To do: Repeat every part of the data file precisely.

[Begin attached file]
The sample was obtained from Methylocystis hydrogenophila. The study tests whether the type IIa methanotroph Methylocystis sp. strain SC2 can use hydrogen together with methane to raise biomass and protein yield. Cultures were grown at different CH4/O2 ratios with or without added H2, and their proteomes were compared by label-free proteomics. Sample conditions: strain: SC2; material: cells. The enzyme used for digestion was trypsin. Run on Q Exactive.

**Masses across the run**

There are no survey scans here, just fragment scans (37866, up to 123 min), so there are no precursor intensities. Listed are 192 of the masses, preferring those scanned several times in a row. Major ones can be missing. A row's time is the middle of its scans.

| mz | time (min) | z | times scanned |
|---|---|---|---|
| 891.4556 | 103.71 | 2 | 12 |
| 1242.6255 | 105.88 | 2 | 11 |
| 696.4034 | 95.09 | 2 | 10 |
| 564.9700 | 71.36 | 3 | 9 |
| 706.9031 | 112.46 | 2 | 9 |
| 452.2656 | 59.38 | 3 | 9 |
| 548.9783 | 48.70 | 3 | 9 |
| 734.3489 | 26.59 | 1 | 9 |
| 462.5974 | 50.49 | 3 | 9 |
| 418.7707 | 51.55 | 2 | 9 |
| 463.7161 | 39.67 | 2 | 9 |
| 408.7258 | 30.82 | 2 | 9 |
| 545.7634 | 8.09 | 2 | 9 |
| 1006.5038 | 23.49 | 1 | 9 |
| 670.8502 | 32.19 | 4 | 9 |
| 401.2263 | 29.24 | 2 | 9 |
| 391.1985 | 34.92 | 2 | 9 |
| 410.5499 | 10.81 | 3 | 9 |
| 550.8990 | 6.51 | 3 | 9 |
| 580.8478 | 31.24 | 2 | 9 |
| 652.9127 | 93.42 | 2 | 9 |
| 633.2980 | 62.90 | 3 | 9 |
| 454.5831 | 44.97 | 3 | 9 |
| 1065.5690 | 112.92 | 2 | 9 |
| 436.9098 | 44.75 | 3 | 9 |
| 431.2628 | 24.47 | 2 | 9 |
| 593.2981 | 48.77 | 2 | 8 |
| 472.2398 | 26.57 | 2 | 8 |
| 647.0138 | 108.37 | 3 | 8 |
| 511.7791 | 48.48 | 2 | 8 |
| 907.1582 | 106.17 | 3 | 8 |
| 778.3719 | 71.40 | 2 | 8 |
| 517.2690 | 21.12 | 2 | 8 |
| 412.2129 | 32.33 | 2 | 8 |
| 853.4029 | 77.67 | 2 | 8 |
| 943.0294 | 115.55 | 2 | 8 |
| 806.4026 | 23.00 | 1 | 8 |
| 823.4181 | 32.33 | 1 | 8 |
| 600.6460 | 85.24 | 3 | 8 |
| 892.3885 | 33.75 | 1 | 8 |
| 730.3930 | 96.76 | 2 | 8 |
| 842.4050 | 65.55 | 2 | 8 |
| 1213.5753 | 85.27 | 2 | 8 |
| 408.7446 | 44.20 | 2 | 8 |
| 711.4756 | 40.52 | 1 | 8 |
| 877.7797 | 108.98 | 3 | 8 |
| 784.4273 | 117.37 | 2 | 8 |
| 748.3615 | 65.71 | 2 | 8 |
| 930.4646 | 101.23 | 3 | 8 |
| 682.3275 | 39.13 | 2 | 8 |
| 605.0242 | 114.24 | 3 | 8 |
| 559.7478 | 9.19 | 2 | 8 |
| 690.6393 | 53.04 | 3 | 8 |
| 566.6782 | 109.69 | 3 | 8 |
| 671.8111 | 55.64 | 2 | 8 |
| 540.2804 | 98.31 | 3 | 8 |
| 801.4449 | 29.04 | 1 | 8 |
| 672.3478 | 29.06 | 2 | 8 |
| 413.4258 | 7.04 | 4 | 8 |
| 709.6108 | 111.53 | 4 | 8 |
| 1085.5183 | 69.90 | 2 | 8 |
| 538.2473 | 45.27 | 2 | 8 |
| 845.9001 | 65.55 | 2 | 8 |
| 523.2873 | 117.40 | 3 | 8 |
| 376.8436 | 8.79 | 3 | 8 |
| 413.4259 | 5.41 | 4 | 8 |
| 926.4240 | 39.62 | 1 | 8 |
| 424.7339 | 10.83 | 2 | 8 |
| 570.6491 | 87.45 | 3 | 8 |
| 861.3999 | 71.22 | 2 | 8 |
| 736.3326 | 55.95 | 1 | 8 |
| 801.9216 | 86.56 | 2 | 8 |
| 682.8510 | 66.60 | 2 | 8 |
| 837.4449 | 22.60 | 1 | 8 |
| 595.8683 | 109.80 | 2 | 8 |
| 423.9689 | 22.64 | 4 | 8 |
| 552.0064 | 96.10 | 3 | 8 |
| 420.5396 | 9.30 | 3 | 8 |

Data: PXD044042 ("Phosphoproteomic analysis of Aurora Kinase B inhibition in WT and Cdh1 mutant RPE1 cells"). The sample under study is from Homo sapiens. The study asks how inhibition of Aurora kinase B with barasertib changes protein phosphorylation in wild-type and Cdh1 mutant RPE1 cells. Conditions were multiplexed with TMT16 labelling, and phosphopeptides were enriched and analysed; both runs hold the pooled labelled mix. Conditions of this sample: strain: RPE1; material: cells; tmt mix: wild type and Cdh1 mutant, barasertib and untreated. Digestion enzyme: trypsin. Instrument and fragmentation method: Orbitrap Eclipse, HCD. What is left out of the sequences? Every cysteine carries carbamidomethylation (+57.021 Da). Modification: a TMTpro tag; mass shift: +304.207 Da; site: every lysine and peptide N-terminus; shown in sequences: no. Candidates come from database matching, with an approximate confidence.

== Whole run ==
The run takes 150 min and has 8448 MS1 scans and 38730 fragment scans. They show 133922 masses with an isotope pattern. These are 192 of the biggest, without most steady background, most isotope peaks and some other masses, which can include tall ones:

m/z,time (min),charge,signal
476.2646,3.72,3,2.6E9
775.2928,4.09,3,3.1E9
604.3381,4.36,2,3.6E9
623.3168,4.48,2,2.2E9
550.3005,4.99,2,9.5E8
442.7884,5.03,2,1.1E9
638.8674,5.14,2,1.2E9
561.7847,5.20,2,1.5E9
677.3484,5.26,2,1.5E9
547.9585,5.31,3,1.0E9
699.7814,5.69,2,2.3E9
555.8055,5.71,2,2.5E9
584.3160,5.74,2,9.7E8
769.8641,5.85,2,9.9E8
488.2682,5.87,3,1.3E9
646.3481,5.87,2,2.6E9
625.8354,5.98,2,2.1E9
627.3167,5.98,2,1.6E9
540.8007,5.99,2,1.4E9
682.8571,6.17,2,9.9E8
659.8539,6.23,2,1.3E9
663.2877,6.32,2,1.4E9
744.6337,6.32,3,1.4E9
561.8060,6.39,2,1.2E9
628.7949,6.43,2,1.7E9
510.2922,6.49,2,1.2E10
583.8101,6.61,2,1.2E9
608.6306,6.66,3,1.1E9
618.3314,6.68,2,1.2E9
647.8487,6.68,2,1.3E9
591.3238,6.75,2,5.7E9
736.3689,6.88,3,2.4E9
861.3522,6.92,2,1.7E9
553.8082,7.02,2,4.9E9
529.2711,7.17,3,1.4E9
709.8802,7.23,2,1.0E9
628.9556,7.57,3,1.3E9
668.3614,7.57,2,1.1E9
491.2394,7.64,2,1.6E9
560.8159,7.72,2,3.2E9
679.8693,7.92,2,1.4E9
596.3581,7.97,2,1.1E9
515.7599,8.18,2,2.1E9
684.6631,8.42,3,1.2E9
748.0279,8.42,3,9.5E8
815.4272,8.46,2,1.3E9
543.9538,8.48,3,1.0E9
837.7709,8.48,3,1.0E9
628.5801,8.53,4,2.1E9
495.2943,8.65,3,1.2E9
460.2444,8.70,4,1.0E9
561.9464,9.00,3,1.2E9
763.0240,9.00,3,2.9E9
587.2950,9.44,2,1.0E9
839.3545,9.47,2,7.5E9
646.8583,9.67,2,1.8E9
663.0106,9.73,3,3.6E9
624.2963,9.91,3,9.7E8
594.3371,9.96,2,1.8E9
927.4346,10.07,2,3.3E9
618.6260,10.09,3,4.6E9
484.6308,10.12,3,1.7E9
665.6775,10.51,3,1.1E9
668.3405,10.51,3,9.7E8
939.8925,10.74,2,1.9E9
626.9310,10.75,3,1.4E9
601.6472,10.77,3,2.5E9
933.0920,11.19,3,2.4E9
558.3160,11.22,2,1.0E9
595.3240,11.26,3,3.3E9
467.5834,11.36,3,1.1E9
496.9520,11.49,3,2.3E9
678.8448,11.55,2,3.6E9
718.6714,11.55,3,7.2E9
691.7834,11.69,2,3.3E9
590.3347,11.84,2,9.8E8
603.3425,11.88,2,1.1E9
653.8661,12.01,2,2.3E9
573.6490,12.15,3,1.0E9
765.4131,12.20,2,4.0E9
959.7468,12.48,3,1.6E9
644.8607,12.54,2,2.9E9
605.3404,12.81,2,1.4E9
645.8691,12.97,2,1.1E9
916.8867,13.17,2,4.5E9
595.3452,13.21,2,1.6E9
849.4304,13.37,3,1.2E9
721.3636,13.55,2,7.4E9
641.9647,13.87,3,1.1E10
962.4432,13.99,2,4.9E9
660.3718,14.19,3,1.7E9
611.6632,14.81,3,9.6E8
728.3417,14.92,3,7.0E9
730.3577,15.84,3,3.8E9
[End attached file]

The sample was obtained from Methylocystis hydrogenophila. The study tests whether the type IIa methanotroph Methylocystis sp. strain SC2 can use hydrogen together with methane to raise biomass and protein yield. Cultures were grown at different CH4/O2 ratios with or without added H2, and their proteomes were compared by label-free proteomics. Sample conditions: strain: SC2; material: cells. The enzyme used for digestion was trypsin. Run on Q Exactive.

**Masses across the run**

There are no survey scans here, just fragment scans (37866, up to 123 min), so there are no precursor intensities. Listed are 192 of the masses, preferring those scanned several times in a row. Major ones can be missing. A row's time is the middle of its scans.

| mz | time (min) | z | times scanned |
|---|---|---|---|
| 891.4556 | 103.71 | 2 | 12 |
| 1242.6255 | 105.88 | 2 | 11 |
| 696.4034 | 95.09 | 2 | 10 |
| 564.9700 | 71.36 | 3 | 9 |
| 706.9031 | 112.46 | 2 | 9 |
| 452.2656 | 59.38 | 3 | 9 |
| 548.9783 | 48.70 | 3 | 9 |
| 734.3489 | 26.59 | 1 | 9 |
| 462.5974 | 50.49 | 3 | 9 |
| 418.7707 | 51.55 | 2 | 9 |
| 463.7161 | 39.67 | 2 | 9 |
| 408.7258 | 30.82 | 2 | 9 |
| 545.7634 | 8.09 | 2 | 9 |
| 1006.5038 | 23.49 | 1 | 9 |
| 670.8502 | 32.19 | 4 | 9 |
| 401.2263 | 29.24 | 2 | 9 |
| 391.1985 | 34.92 | 2 | 9 |
| 410.5499 | 10.81 | 3 | 9 |
| 550.8990 | 6.51 | 3 | 9 |
| 580.8478 | 31.24 | 2 | 9 |
| 652.9127 | 93.42 | 2 | 9 |
| 633.2980 | 62.90 | 3 | 9 |
| 454.5831 | 44.97 | 3 | 9 |
| 1065.5690 | 112.92 | 2 | 9 |
| 436.9098 | 44.75 | 3 | 9 |
| 431.2628 | 24.47 | 2 | 9 |
| 593.2981 | 48.77 | 2 | 8 |
| 472.2398 | 26.57 | 2 | 8 |
| 647.0138 | 108.37 | 3 | 8 |
| 511.7791 | 48.48 | 2 | 8 |
| 907.1582 | 106.17 | 3 | 8 |
| 778.3719 | 71.40 | 2 | 8 |
| 517.2690 | 21.12 | 2 | 8 |
| 412.2129 | 32.33 | 2 | 8 |
| 853.4029 | 77.67 | 2 | 8 |
| 943.0294 | 115.55 | 2 | 8 |
| 806.4026 | 23.00 | 1 | 8 |
| 823.4181 | 32.33 | 1 | 8 |
| 600.6460 | 85.24 | 3 | 8 |
| 892.3885 | 33.75 | 1 | 8 |
| 730.3930 | 96.76 | 2 | 8 |
| 842.4050 | 65.55 | 2 | 8 |
| 1213.5753 | 85.27 | 2 | 8 |
| 408.7446 | 44.20 | 2 | 8 |
| 711.4756 | 40.52 | 1 | 8 |
| 877.7797 | 108.98 | 3 | 8 |
| 784.4273 | 117.37 | 2 | 8 |
| 748.3615 | 65.71 | 2 | 8 |
| 930.4646 | 101.23 | 3 | 8 |
| 682.3275 | 39.13 | 2 | 8 |
| 605.0242 | 114.24 | 3 | 8 |
| 559.7478 | 9.19 | 2 | 8 |
| 690.6393 | 53.04 | 3 | 8 |
| 566.6782 | 109.69 | 3 | 8 |
| 671.8111 | 55.64 | 2 | 8 |
| 540.2804 | 98.31 | 3 | 8 |
| 801.4449 | 29.04 | 1 | 8 |
| 672.3478 | 29.06 | 2 | 8 |
| 413.4258 | 7.04 | 4 | 8 |
| 709.6108 | 111.53 | 4 | 8 |
| 1085.5183 | 69.90 | 2 | 8 |
| 538.2473 | 45.27 | 2 | 8 |
| 845.9001 | 65.55 | 2 | 8 |
| 523.2873 | 117.40 | 3 | 8 |
| 376.8436 | 8.79 | 3 | 8 |
| 413.4259 | 5.41 | 4 | 8 |
| 926.4240 | 39.62 | 1 | 8 |
| 424.7339 | 10.83 | 2 | 8 |
| 570.6491 | 87.45 | 3 | 8 |
| 861.3999 | 71.22 | 2 | 8 |
| 736.3326 | 55.95 | 1 | 8 |
| 801.9216 | 86.56 | 2 | 8 |
| 682.8510 | 66.60 | 2 | 8 |
| 837.4449 | 22.60 | 1 | 8 |
| 595.8683 | 109.80 | 2 | 8 |
| 423.9689 | 22.64 | 4 | 8 |
| 552.0064 | 96.10 | 3 | 8 |
| 420.5396 | 9.30 | 3 | 8 |

Data: PXD044042 ("Phosphoproteomic analysis of Aurora Kinase B inhibition in WT and Cdh1 mutant RPE1 cells"). The sample under study is from Homo sapiens. The study asks how inhibition of Aurora kinase B with barasertib changes protein phosphorylation in wild-type and Cdh1 mutant RPE1 cells. Conditions were multiplexed with TMT16 labelling, and phosphopeptides were enriched and analysed; both runs hold the pooled labelled mix. Conditions of this sample: strain: RPE1; material: cells; tmt mix: wild type and Cdh1 mutant, barasertib and untreated. Digestion enzyme: trypsin. Instrument and fragmentation method: Orbitrap Eclipse, HCD. What is left out of the sequences? Every cysteine carries carbamidomethylation (+57.021 Da). Modification: a TMTpro tag; mass shift: +304.207 Da; site: every lysine and peptide N-terminus; shown in sequences: no. Candidates come from database matching, with an approximate confidence.

== Whole run ==
The run takes 150 min and has 8448 MS1 scans and 38730 fragment scans. They show 133922 masses with an isotope pattern. These are 192 of the biggest, without most steady background, most isotope peaks and some other masses, which can include tall ones:

m/z,time (min),charge,signal
476.2646,3.72,3,2.6E9
775.2928,4.09,3,3.1E9
604.3381,4.36,2,3.6E9
623.3168,4.48,2,2.2E9
550.3005,4.99,2,9.5E8
442.7884,5.03,2,1.1E9
638.8674,5.14,2,1.2E9
561.7847,5.20,2,1.5E9
677.3484,5.26,2,1.5E9
547.9585,5.31,3,1.0E9
699.7814,5.69,2,2.3E9
555.8055,5.71,2,2.5E9
584.3160,5.74,2,9.7E8
769.8641,5.85,2,9.9E8
488.2682,5.87,3,1.3E9
646.3481,5.87,2,2.6E9
625.8354,5.98,2,2.1E9
627.3167,5.98,2,1.6E9
540.8007,5.99,2,1.4E9
682.8571,6.17,2,9.9E8
659.8539,6.23,2,1.3E9
663.2877,6.32,2,1.4E9
744.6337,6.32,3,1.4E9
561.8060,6.39,2,1.2E9
628.7949,6.43,2,1.7E9
510.2922,6.49,2,1.2E10
583.8101,6.61,2,1.2E9
608.6306,6.66,3,1.1E9
618.3314,6.68,2,1.2E9
647.8487,6.68,2,1.3E9
591.3238,6.75,2,5.7E9
736.3689,6.88,3,2.4E9
861.3522,6.92,2,1.7E9
553.8082,7.02,2,4.9E9
529.2711,7.17,3,1.4E9
709.8802,7.23,2,1.0E9
628.9556,7.57,3,1.3E9
668.3614,7.57,2,1.1E9
491.2394,7.64,2,1.6E9
560.8159,7.72,2,3.2E9
679.8693,7.92,2,1.4E9
596.3581,7.97,2,1.1E9
515.7599,8.18,2,2.1E9
684.6631,8.42,3,1.2E9
748.0279,8.42,3,9.5E8
815.4272,8.46,2,1.3E9
543.9538,8.48,3,1.0E9
837.7709,8.48,3,1.0E9
628.5801,8.53,4,2.1E9
495.2943,8.65,3,1.2E9
460.2444,8.70,4,1.0E9
561.9464,9.00,3,1.2E9
763.0240,9.00,3,2.9E9
587.2950,9.44,2,1.0E9
839.3545,9.47,2,7.5E9
646.8583,9.67,2,1.8E9
663.0106,9.73,3,3.6E9
624.2963,9.91,3,9.7E8
594.3371,9.96,2,1.8E9
927.4346,10.07,2,3.3E9
618.6260,10.09,3,4.6E9
484.6308,10.12,3,1.7E9
665.6775,10.51,3,1.1E9
668.3405,10.51,3,9.7E8
939.8925,10.74,2,1.9E9
626.9310,10.75,3,1.4E9
601.6472,10.77,3,2.5E9
933.0920,11.19,3,2.4E9
558.3160,11.22,2,1.0E9
595.3240,11.26,3,3.3E9
467.5834,11.36,3,1.1E9
496.9520,11.49,3,2.3E9
678.8448,11.55,2,3.6E9
718.6714,11.55,3,7.2E9
691.7834,11.69,2,3.3E9
590.3347,11.84,2,9.8E8
603.3425,11.88,2,1.1E9
653.8661,12.01,2,2.3E9
573.6490,12.15,3,1.0E9
765.4131,12.20,2,4.0E9
959.7468,12.48,3,1.6E9
644.8607,12.54,2,2.9E9
605.3404,12.81,2,1.4E9
645.8691,12.97,2,1.1E9
916.8867,13.17,2,4.5E9
595.3452,13.21,2,1.6E9
849.4304,13.37,3,1.2E9
721.3636,13.55,2,7.4E9
641.9647,13.87,3,1.1E10
962.4432,13.99,2,4.9E9
660.3718,14.19,3,1.7E9
611.6632,14.81,3,9.6E8
728.3417,14.92,3,7.0E9
730.3577,15.84,3,3.8E9